Re: Re: Thomas Street & James Street, Dublin!

Home Forums Ireland Thomas Street & James Street, Dublin! Re: Re: Thomas Street & James Street, Dublin!


Ok, we’ll come back to that little one beside Chadwick’s.

A quick update on that Bord pleanala decision on the Frawley’s application.

For anyone who hasn’t followed this saga, here’s a potted history:

In June 08, Danninger Ltd [a Liam Carroll company] applied to demolish nos. 32, 33, 34-35 + 36 Thomas Street, the old Frawley’s store and adjoining premises, and construct a new office block and replacement shops in their place.

The proposal causes a bit of a stir on archiseek and elsewhere, not least because many of us had thought that the numerous passages in the current Dublin City Development Plan which extol the virtues of conservation and re-use of older buildings provided a firewall against any further destruction of the city’s historic streetscapes on this scale.

The fact that the existing buildings were mostly sound and in good condition and that they formed a substantial part of the setting to St. Catherine’s Church, itself arguably the most accomplished exercise in designing an 18th century church into the Dublin streetscape, only added to the incredulity that greeted the proposal.

The first sign that this proposal wasn’t being treated as an actual piss-take arrived in July ’08 with the publication of an interdepartmental report from Kieran Rose, formerly a senior planner in this parish and now apparently the head of the City Council’s ‘Economic Development Unit’. The report wasn’t the usual one-liner we’ve come to expect in these situations, it was a mini version of the same official’s Sean Dunne/Ballsbridge apologia, a four page ringing endorsement of the scheme’s scorched earth approach. The Rose report managed to reference everyone from the OECD, to the NESC and the ESRI, but was chiefly memorable for only mentioning the word ‘heritage’ once and even then comically in the phrase ”The area has a heritage of problems, including it’s image . . . .”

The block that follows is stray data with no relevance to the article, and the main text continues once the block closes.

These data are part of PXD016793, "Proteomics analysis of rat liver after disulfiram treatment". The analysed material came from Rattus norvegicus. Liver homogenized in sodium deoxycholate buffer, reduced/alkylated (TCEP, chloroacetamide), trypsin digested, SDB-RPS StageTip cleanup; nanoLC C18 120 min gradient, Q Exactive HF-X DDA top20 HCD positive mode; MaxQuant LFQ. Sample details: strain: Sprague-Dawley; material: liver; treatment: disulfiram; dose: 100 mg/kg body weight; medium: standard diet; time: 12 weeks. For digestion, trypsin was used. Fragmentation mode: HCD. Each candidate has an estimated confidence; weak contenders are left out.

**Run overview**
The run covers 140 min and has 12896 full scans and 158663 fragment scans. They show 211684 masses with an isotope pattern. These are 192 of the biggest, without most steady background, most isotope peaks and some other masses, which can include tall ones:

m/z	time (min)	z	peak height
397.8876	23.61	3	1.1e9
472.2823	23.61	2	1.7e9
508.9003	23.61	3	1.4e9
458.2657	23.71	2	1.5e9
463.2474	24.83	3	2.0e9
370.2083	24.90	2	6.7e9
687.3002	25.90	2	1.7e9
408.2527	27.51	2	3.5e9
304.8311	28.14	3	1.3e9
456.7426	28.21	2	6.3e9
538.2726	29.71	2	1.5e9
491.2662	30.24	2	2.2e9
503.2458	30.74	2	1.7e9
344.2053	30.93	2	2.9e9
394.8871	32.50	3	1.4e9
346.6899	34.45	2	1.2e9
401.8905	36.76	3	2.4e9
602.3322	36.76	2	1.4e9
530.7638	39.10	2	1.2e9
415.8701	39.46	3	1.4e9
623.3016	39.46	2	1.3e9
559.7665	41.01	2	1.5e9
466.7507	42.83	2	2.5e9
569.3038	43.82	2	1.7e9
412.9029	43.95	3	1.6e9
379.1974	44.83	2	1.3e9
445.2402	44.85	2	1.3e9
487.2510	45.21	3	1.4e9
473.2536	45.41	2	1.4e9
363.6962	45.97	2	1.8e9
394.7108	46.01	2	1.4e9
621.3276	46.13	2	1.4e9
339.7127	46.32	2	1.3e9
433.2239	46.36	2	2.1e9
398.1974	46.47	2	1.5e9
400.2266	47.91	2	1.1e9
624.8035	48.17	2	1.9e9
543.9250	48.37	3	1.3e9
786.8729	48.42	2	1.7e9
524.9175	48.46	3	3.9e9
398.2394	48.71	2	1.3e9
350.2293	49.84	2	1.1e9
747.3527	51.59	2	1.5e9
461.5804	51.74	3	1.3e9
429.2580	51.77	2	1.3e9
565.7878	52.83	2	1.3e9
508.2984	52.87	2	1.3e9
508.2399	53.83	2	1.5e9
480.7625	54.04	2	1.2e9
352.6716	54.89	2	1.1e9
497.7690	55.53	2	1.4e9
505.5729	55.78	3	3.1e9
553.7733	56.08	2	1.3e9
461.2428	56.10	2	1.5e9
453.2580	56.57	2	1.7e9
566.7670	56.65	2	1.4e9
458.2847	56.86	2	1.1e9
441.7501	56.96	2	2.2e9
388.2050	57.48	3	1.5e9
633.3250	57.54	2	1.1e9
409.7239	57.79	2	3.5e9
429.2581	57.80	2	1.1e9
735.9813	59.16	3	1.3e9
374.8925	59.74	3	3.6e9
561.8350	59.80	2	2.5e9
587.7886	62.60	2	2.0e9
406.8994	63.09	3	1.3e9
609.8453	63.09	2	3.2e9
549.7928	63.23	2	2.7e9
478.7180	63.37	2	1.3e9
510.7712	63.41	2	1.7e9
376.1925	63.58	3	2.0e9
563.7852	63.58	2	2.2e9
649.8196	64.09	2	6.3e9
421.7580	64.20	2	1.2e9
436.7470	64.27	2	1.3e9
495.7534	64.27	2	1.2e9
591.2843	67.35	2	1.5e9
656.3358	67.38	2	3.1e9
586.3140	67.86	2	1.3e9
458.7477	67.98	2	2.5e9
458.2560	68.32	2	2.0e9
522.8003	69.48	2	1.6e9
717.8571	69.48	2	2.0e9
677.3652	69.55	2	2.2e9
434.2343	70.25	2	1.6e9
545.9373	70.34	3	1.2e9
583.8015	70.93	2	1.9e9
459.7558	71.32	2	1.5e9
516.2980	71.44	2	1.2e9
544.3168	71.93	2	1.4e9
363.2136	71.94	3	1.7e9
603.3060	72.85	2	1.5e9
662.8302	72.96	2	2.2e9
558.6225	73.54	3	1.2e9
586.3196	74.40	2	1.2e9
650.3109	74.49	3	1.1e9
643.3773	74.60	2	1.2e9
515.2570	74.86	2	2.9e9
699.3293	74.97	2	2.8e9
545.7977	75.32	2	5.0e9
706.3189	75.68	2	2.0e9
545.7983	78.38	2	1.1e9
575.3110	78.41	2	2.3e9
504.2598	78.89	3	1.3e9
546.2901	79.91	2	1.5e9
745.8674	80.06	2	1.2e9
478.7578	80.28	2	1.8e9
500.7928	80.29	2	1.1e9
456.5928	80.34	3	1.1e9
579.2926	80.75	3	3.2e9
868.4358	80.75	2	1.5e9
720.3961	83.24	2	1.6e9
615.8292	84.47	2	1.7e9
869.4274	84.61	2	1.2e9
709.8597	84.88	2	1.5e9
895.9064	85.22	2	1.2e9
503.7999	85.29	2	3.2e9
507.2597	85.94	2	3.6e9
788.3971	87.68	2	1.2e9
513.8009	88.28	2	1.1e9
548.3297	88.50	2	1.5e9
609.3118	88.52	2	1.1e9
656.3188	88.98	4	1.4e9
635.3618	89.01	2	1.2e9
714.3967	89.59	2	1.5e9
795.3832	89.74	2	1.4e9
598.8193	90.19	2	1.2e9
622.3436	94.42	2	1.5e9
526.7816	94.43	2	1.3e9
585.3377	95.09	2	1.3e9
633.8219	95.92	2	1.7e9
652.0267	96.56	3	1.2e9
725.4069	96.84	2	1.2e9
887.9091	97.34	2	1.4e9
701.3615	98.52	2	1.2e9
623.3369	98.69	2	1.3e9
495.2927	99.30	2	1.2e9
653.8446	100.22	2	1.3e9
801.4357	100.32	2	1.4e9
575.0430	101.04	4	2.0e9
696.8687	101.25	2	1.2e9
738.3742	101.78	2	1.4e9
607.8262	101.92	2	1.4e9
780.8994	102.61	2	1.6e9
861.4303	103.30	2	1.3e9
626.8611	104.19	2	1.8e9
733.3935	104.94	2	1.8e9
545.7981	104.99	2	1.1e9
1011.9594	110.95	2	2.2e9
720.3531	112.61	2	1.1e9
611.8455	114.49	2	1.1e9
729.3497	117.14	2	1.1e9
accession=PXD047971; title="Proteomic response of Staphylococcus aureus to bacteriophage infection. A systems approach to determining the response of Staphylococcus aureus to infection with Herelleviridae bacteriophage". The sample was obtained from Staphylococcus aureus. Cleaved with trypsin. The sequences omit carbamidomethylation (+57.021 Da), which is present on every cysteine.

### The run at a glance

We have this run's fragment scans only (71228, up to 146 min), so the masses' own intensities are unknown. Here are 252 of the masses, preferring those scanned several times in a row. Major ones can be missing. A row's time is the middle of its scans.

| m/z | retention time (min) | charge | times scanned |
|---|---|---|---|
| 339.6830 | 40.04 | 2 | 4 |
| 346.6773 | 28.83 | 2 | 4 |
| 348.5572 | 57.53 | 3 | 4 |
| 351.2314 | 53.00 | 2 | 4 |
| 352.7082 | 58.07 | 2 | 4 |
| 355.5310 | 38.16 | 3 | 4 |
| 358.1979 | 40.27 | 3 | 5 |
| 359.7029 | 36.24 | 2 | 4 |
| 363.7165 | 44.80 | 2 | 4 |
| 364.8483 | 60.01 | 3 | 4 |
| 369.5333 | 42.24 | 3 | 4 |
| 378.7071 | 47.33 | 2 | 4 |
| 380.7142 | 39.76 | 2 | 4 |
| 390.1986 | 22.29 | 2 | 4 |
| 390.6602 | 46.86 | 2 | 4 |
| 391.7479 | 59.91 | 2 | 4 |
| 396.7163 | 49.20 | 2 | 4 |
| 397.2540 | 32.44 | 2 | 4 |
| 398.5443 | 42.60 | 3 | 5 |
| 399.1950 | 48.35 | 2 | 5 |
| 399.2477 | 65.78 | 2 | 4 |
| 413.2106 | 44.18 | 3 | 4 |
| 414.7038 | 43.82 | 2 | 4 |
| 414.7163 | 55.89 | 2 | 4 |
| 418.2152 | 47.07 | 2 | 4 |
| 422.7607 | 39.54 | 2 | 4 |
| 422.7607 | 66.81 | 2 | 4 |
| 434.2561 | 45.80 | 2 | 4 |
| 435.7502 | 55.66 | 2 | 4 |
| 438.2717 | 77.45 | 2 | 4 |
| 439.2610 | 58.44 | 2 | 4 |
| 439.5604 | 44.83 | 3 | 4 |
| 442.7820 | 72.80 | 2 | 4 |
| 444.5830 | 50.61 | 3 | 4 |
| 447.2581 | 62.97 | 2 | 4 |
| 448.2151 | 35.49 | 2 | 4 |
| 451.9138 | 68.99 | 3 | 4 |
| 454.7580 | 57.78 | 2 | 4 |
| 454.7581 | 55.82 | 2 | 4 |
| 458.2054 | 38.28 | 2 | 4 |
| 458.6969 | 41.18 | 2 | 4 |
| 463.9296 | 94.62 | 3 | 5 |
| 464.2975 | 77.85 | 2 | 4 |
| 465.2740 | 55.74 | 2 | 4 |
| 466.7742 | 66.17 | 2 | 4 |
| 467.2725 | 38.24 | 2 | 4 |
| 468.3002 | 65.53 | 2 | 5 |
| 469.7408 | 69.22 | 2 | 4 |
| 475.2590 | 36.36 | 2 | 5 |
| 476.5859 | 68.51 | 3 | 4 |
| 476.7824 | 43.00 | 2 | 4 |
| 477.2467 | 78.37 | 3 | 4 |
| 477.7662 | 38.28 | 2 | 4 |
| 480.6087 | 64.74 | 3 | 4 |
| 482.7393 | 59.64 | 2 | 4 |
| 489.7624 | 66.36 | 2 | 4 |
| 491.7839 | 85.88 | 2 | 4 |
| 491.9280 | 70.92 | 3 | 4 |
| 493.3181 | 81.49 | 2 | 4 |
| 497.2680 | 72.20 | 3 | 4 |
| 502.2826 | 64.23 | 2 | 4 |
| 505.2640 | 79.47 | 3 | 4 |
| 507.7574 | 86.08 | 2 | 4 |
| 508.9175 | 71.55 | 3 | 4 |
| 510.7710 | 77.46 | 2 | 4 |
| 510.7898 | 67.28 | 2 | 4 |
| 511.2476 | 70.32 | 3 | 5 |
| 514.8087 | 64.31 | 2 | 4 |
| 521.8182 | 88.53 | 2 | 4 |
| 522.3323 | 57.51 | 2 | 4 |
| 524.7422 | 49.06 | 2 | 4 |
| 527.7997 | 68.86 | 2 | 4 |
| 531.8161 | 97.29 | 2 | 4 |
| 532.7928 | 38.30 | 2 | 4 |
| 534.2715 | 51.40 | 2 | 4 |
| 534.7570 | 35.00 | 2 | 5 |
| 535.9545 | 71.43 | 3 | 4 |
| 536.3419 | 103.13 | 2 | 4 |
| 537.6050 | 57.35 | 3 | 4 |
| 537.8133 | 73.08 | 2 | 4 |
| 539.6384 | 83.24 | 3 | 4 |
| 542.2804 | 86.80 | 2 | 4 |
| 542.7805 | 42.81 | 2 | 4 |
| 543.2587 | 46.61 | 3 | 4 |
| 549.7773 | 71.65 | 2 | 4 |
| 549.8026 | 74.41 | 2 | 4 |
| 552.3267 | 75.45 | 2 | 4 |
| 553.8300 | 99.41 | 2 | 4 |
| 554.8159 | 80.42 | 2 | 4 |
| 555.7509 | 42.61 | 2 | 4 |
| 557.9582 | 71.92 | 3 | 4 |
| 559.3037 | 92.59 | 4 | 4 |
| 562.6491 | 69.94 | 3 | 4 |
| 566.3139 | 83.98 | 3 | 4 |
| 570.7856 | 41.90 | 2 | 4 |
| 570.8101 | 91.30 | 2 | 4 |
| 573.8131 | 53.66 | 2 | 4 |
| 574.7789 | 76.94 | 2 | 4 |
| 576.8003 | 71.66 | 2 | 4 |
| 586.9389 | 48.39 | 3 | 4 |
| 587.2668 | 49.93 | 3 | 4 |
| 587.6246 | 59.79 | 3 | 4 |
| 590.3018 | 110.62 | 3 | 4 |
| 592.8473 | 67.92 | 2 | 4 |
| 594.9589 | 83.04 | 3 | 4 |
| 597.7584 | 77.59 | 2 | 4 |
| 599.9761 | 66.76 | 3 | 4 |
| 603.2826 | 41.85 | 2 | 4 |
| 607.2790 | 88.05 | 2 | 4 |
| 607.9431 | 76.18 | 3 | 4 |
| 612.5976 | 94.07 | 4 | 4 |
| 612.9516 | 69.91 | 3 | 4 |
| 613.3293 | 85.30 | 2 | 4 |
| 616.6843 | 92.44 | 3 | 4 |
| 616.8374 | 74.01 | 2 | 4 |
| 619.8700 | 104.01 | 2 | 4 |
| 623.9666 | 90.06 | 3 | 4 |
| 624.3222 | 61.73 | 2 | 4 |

You couldn’t make this stuff up.

Incredibly, this was but the beginning of an unfolding nightmare. Following a lame request for additional information that managed to mix up which houses were the suspected early 18th century structures, the submission of a second building assessment report, and a second change of case officer, in November ’08 Dublin City Council issued a decision to Grant Permission for the proposal with minimal changes and feeble conditions.

All the time that this was going on, pretty convincing evidence was being assembled that the existing streetscape contained more than just anonymous late 18th, 19th and 20th century structures, as claimed, but instead some very rare and valuable early and mid 18th century house types that otherwise have largely vanished from the building record of the city.

Lively discussion on this site followed culminating in some light-hearted death threats, if memory serves.

The upshot of the appeal to An Bord Pleanála is as follows;

Incredibly, the appointed ABP inspector disregarded all of this new building heritage information and backed up the City Council’s decision allowing the total demolition of the existing structures and brought his recommendation for Approval to the Bord.

To their eternal credit, the Bord were unconvinced by their own inspector’s report and took the very unusual step of requesting the developers submit a completely new plan incorporating the retention of all the existing structures on the Thomas Street frontage. To assess the new plan, the Bord also commissioned a new report by a new inspector.

Danninger submitted the new proposal in July ’09 making it clear that they were doing so reluctantly and that their preferred option was to continue with their original proposal.

Unlike the first inspector, the new inspector, [Ms. Jane Dennely] saw immediate architectural and heritage merit in the existing terrace of buildings and was particularly persuaded by the assessment of the individual structures provided in a third party submission by the Civic Trust.

The result of all this is that Bord Pleanála last week issued a decision to grant permission for the revised scheme requiring the retention of all of the existing streetscape buildings, with specific conditions to research and reconstruct the original roof profile and brickwork façade of Fade’s mansion/banking house at no. 36 Thomas Street. Other conditions require the developer to carry out a detailed, comprehensive, analysis of each structure and to be guided by that research in the programme of conservation works to be undertaken as part of the redevelopment.

A huge sigh of relief all round, and deep apologies for earlier getting irritated that the Bord were taking too long 😉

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